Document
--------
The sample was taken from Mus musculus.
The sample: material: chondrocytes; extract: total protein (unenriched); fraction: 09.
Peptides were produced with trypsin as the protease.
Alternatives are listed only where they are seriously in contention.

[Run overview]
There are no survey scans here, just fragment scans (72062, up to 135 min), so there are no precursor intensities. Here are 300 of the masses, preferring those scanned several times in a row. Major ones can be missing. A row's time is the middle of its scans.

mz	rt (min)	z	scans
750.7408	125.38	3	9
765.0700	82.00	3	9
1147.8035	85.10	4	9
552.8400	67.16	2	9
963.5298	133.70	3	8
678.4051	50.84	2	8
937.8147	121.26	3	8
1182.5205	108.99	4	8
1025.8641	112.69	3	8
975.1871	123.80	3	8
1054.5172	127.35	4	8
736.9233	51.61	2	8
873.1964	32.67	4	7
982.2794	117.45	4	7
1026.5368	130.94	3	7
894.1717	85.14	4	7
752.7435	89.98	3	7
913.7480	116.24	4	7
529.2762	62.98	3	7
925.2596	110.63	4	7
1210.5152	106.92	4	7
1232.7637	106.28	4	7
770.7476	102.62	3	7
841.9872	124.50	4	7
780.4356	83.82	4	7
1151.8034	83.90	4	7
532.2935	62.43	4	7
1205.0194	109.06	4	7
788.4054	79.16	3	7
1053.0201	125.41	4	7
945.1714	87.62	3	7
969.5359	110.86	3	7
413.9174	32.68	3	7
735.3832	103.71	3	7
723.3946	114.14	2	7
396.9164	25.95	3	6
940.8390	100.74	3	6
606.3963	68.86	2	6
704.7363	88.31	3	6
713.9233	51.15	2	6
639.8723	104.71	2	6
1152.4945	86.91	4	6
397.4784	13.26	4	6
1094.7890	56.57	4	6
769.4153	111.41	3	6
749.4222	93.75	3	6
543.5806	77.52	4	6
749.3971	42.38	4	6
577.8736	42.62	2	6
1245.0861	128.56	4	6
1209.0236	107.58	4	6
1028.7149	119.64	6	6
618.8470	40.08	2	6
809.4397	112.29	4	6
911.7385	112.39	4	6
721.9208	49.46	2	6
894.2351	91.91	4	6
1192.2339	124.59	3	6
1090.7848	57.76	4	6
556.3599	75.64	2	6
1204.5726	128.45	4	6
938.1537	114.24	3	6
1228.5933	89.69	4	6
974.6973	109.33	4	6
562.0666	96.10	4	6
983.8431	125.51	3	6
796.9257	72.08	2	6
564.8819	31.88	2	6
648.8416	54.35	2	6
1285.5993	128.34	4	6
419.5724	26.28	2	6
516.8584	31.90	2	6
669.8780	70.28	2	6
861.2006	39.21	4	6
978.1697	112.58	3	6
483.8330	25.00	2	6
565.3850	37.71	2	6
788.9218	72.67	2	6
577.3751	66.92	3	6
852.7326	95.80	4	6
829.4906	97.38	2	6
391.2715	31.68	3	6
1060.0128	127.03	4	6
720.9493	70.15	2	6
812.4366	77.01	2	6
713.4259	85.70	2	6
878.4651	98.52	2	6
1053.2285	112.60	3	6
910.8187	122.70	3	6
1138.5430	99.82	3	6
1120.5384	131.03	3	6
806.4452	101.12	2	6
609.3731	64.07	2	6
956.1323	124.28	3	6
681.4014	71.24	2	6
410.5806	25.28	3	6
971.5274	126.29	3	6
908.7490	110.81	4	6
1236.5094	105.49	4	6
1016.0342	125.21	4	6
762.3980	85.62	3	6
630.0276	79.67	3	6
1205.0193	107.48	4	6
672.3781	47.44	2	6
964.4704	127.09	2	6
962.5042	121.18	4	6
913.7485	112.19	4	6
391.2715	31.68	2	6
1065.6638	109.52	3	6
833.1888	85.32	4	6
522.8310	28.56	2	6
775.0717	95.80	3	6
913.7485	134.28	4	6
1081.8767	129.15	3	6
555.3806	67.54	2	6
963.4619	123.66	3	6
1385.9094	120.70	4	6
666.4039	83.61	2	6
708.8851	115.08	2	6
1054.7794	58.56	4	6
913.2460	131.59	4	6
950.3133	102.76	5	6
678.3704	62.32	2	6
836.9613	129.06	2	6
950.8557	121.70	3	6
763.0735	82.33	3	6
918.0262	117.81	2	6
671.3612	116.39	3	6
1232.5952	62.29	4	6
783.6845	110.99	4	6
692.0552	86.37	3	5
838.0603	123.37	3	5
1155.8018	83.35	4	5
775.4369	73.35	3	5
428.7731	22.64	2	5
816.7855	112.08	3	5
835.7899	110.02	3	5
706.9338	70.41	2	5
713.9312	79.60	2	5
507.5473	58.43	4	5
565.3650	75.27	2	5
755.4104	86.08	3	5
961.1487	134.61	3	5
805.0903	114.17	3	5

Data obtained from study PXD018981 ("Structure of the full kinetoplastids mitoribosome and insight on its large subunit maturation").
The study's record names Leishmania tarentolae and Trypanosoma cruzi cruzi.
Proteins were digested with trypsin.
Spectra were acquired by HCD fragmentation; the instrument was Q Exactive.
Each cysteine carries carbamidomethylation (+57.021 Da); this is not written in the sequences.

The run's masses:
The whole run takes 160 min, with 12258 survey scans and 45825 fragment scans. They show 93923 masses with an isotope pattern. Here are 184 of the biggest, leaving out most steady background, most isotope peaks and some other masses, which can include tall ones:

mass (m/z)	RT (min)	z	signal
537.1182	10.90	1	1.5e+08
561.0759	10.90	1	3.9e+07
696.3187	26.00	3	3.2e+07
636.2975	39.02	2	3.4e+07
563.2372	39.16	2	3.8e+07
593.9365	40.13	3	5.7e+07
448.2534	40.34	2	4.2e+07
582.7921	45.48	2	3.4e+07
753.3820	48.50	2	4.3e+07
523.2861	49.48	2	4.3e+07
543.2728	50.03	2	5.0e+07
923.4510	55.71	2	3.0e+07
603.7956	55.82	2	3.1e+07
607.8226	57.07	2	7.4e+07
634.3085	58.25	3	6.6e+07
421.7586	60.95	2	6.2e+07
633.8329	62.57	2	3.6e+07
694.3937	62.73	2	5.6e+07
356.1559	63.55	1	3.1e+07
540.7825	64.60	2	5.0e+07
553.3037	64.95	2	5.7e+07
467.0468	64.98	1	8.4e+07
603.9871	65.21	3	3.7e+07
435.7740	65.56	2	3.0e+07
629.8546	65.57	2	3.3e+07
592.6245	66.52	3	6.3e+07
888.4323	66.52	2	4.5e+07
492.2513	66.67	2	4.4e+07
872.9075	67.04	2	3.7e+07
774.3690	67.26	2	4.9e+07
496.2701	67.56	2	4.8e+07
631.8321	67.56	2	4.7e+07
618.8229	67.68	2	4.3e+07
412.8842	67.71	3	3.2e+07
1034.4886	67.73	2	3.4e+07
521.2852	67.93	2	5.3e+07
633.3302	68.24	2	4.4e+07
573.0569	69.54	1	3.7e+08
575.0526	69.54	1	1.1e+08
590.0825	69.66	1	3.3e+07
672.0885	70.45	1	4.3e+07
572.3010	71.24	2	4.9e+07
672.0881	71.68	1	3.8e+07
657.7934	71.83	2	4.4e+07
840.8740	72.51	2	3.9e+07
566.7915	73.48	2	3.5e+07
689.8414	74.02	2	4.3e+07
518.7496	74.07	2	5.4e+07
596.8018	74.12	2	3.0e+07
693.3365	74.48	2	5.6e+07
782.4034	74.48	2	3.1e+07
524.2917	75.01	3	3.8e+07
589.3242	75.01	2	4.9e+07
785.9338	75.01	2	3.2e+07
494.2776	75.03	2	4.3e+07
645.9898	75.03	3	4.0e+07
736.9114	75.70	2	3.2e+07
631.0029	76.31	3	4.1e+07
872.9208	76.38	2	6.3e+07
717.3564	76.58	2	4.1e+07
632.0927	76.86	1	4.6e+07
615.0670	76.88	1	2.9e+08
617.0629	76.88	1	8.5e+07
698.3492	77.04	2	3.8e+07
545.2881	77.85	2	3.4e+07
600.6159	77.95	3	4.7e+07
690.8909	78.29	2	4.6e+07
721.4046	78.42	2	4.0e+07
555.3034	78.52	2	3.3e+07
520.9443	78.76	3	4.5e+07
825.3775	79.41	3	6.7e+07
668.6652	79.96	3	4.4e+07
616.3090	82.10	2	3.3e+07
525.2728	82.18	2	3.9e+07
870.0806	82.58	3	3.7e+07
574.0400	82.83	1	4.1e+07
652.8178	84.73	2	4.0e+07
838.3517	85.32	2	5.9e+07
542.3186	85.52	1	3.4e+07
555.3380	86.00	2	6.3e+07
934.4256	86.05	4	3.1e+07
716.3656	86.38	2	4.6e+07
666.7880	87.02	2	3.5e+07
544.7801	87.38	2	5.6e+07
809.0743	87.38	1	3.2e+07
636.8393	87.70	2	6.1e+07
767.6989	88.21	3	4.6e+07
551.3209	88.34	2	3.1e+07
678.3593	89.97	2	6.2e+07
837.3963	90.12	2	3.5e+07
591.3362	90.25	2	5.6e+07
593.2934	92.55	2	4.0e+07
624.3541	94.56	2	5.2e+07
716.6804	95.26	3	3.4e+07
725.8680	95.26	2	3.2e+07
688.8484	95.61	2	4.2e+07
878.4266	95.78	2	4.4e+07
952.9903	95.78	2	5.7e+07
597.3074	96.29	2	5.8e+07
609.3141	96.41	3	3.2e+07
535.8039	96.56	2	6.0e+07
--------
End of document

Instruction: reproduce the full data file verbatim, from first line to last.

The sample was taken from Mus musculus.
The sample: material: chondrocytes; extract: total protein (unenriched); fraction: 09.
Peptides were produced with trypsin as the protease.
Alternatives are listed only where they are seriously in contention.

[Run overview]
There are no survey scans here, just fragment scans (72062, up to 135 min), so there are no precursor intensities. Here are 300 of the masses, preferring those scanned several times in a row. Major ones can be missing. A row's time is the middle of its scans.

mz	rt (min)	z	scans
750.7408	125.38	3	9
765.0700	82.00	3	9
1147.8035	85.10	4	9
552.8400	67.16	2	9
963.5298	133.70	3	8
678.4051	50.84	2	8
937.8147	121.26	3	8
1182.5205	108.99	4	8
1025.8641	112.69	3	8
975.1871	123.80	3	8
1054.5172	127.35	4	8
736.9233	51.61	2	8
873.1964	32.67	4	7
982.2794	117.45	4	7
1026.5368	130.94	3	7
894.1717	85.14	4	7
752.7435	89.98	3	7
913.7480	116.24	4	7
529.2762	62.98	3	7
925.2596	110.63	4	7
1210.5152	106.92	4	7
1232.7637	106.28	4	7
770.7476	102.62	3	7
841.9872	124.50	4	7
780.4356	83.82	4	7
1151.8034	83.90	4	7
532.2935	62.43	4	7
1205.0194	109.06	4	7
788.4054	79.16	3	7
1053.0201	125.41	4	7
945.1714	87.62	3	7
969.5359	110.86	3	7
413.9174	32.68	3	7
735.3832	103.71	3	7
723.3946	114.14	2	7
396.9164	25.95	3	6
940.8390	100.74	3	6
606.3963	68.86	2	6
704.7363	88.31	3	6
713.9233	51.15	2	6
639.8723	104.71	2	6
1152.4945	86.91	4	6
397.4784	13.26	4	6
1094.7890	56.57	4	6
769.4153	111.41	3	6
749.4222	93.75	3	6
543.5806	77.52	4	6
749.3971	42.38	4	6
577.8736	42.62	2	6
1245.0861	128.56	4	6
1209.0236	107.58	4	6
1028.7149	119.64	6	6
618.8470	40.08	2	6
809.4397	112.29	4	6
911.7385	112.39	4	6
721.9208	49.46	2	6
894.2351	91.91	4	6
1192.2339	124.59	3	6
1090.7848	57.76	4	6
556.3599	75.64	2	6
1204.5726	128.45	4	6
938.1537	114.24	3	6
1228.5933	89.69	4	6
974.6973	109.33	4	6
562.0666	96.10	4	6
983.8431	125.51	3	6
796.9257	72.08	2	6
564.8819	31.88	2	6
648.8416	54.35	2	6
1285.5993	128.34	4	6
419.5724	26.28	2	6
516.8584	31.90	2	6
669.8780	70.28	2	6
861.2006	39.21	4	6
978.1697	112.58	3	6
483.8330	25.00	2	6
565.3850	37.71	2	6
788.9218	72.67	2	6
577.3751	66.92	3	6
852.7326	95.80	4	6
829.4906	97.38	2	6
391.2715	31.68	3	6
1060.0128	127.03	4	6
720.9493	70.15	2	6
812.4366	77.01	2	6
713.4259	85.70	2	6
878.4651	98.52	2	6
1053.2285	112.60	3	6
910.8187	122.70	3	6
1138.5430	99.82	3	6
1120.5384	131.03	3	6
806.4452	101.12	2	6
609.3731	64.07	2	6
956.1323	124.28	3	6
681.4014	71.24	2	6
410.5806	25.28	3	6
971.5274	126.29	3	6
908.7490	110.81	4	6
1236.5094	105.49	4	6
1016.0342	125.21	4	6
762.3980	85.62	3	6
630.0276	79.67	3	6
1205.0193	107.48	4	6
672.3781	47.44	2	6
964.4704	127.09	2	6
962.5042	121.18	4	6
913.7485	112.19	4	6
391.2715	31.68	2	6
1065.6638	109.52	3	6
833.1888	85.32	4	6
522.8310	28.56	2	6
775.0717	95.80	3	6
913.7485	134.28	4	6
1081.8767	129.15	3	6
555.3806	67.54	2	6
963.4619	123.66	3	6
1385.9094	120.70	4	6
666.4039	83.61	2	6
708.8851	115.08	2	6
1054.7794	58.56	4	6
913.2460	131.59	4	6
950.3133	102.76	5	6
678.3704	62.32	2	6
836.9613	129.06	2	6
950.8557	121.70	3	6
763.0735	82.33	3	6
918.0262	117.81	2	6
671.3612	116.39	3	6
1232.5952	62.29	4	6
783.6845	110.99	4	6
692.0552	86.37	3	5
838.0603	123.37	3	5
1155.8018	83.35	4	5
775.4369	73.35	3	5
428.7731	22.64	2	5
816.7855	112.08	3	5
835.7899	110.02	3	5
706.9338	70.41	2	5
713.9312	79.60	2	5
507.5473	58.43	4	5
565.3650	75.27	2	5
755.4104	86.08	3	5
961.1487	134.61	3	5
805.0903	114.17	3	5

Data obtained from study PXD018981 ("Structure of the full kinetoplastids mitoribosome and insight on its large subunit maturation").
The study's record names Leishmania tarentolae and Trypanosoma cruzi cruzi.
Proteins were digested with trypsin.
Spectra were acquired by HCD fragmentation; the instrument was Q Exactive.
Each cysteine carries carbamidomethylation (+57.021 Da); this is not written in the sequences.

The run's masses:
The whole run takes 160 min, with 12258 survey scans and 45825 fragment scans. They show 93923 masses with an isotope pattern. Here are 184 of the biggest, leaving out most steady background, most isotope peaks and some other masses, which can include tall ones:

mass (m/z)	RT (min)	z	signal
537.1182	10.90	1	1.5e+08
561.0759	10.90	1	3.9e+07
696.3187	26.00	3	3.2e+07
636.2975	39.02	2	3.4e+07
563.2372	39.16	2	3.8e+07
593.9365	40.13	3	5.7e+07
448.2534	40.34	2	4.2e+07
582.7921	45.48	2	3.4e+07
753.3820	48.50	2	4.3e+07
523.2861	49.48	2	4.3e+07
543.2728	50.03	2	5.0e+07
923.4510	55.71	2	3.0e+07
603.7956	55.82	2	3.1e+07
607.8226	57.07	2	7.4e+07
634.3085	58.25	3	6.6e+07
421.7586	60.95	2	6.2e+07
633.8329	62.57	2	3.6e+07
694.3937	62.73	2	5.6e+07
356.1559	63.55	1	3.1e+07
540.7825	64.60	2	5.0e+07
553.3037	64.95	2	5.7e+07
467.0468	64.98	1	8.4e+07
603.9871	65.21	3	3.7e+07
435.7740	65.56	2	3.0e+07
629.8546	65.57	2	3.3e+07
592.6245	66.52	3	6.3e+07
888.4323	66.52	2	4.5e+07
492.2513	66.67	2	4.4e+07
872.9075	67.04	2	3.7e+07
774.3690	67.26	2	4.9e+07
496.2701	67.56	2	4.8e+07
631.8321	67.56	2	4.7e+07
618.8229	67.68	2	4.3e+07
412.8842	67.71	3	3.2e+07
1034.4886	67.73	2	3.4e+07
521.2852	67.93	2	5.3e+07
633.3302	68.24	2	4.4e+07
573.0569	69.54	1	3.7e+08
575.0526	69.54	1	1.1e+08
590.0825	69.66	1	3.3e+07
672.0885	70.45	1	4.3e+07
572.3010	71.24	2	4.9e+07
672.0881	71.68	1	3.8e+07
657.7934	71.83	2	4.4e+07
840.8740	72.51	2	3.9e+07
566.7915	73.48	2	3.5e+07
689.8414	74.02	2	4.3e+07
518.7496	74.07	2	5.4e+07
596.8018	74.12	2	3.0e+07
693.3365	74.48	2	5.6e+07
782.4034	74.48	2	3.1e+07
524.2917	75.01	3	3.8e+07
589.3242	75.01	2	4.9e+07
785.9338	75.01	2	3.2e+07
494.2776	75.03	2	4.3e+07
645.9898	75.03	3	4.0e+07
736.9114	75.70	2	3.2e+07
631.0029	76.31	3	4.1e+07
872.9208	76.38	2	6.3e+07
717.3564	76.58	2	4.1e+07
632.0927	76.86	1	4.6e+07
615.0670	76.88	1	2.9e+08
617.0629	76.88	1	8.5e+07
698.3492	77.04	2	3.8e+07
545.2881	77.85	2	3.4e+07
600.6159	77.95	3	4.7e+07
690.8909	78.29	2	4.6e+07
721.4046	78.42	2	4.0e+07
555.3034	78.52	2	3.3e+07
520.9443	78.76	3	4.5e+07
825.3775	79.41	3	6.7e+07
668.6652	79.96	3	4.4e+07
616.3090	82.10	2	3.3e+07
525.2728	82.18	2	3.9e+07
870.0806	82.58	3	3.7e+07
574.0400	82.83	1	4.1e+07
652.8178	84.73	2	4.0e+07
838.3517	85.32	2	5.9e+07
542.3186	85.52	1	3.4e+07
555.3380	86.00	2	6.3e+07
934.4256	86.05	4	3.1e+07
716.3656	86.38	2	4.6e+07
666.7880	87.02	2	3.5e+07
544.7801	87.38	2	5.6e+07
809.0743	87.38	1	3.2e+07
636.8393	87.70	2	6.1e+07
767.6989	88.21	3	4.6e+07
551.3209	88.34	2	3.1e+07
678.3593	89.97	2	6.2e+07
837.3963	90.12	2	3.5e+07
591.3362	90.25	2	5.6e+07
593.2934	92.55	2	4.0e+07
624.3541	94.56	2	5.2e+07
716.6804	95.26	3	3.4e+07
725.8680	95.26	2	3.2e+07
688.8484	95.61	2	4.2e+07
878.4266	95.78	2	4.4e+07
952.9903	95.78	2	5.7e+07
597.3074	96.29	2	5.8e+07
609.3141	96.41	3	3.2e+07
535.8039	96.56	2	6.0e+07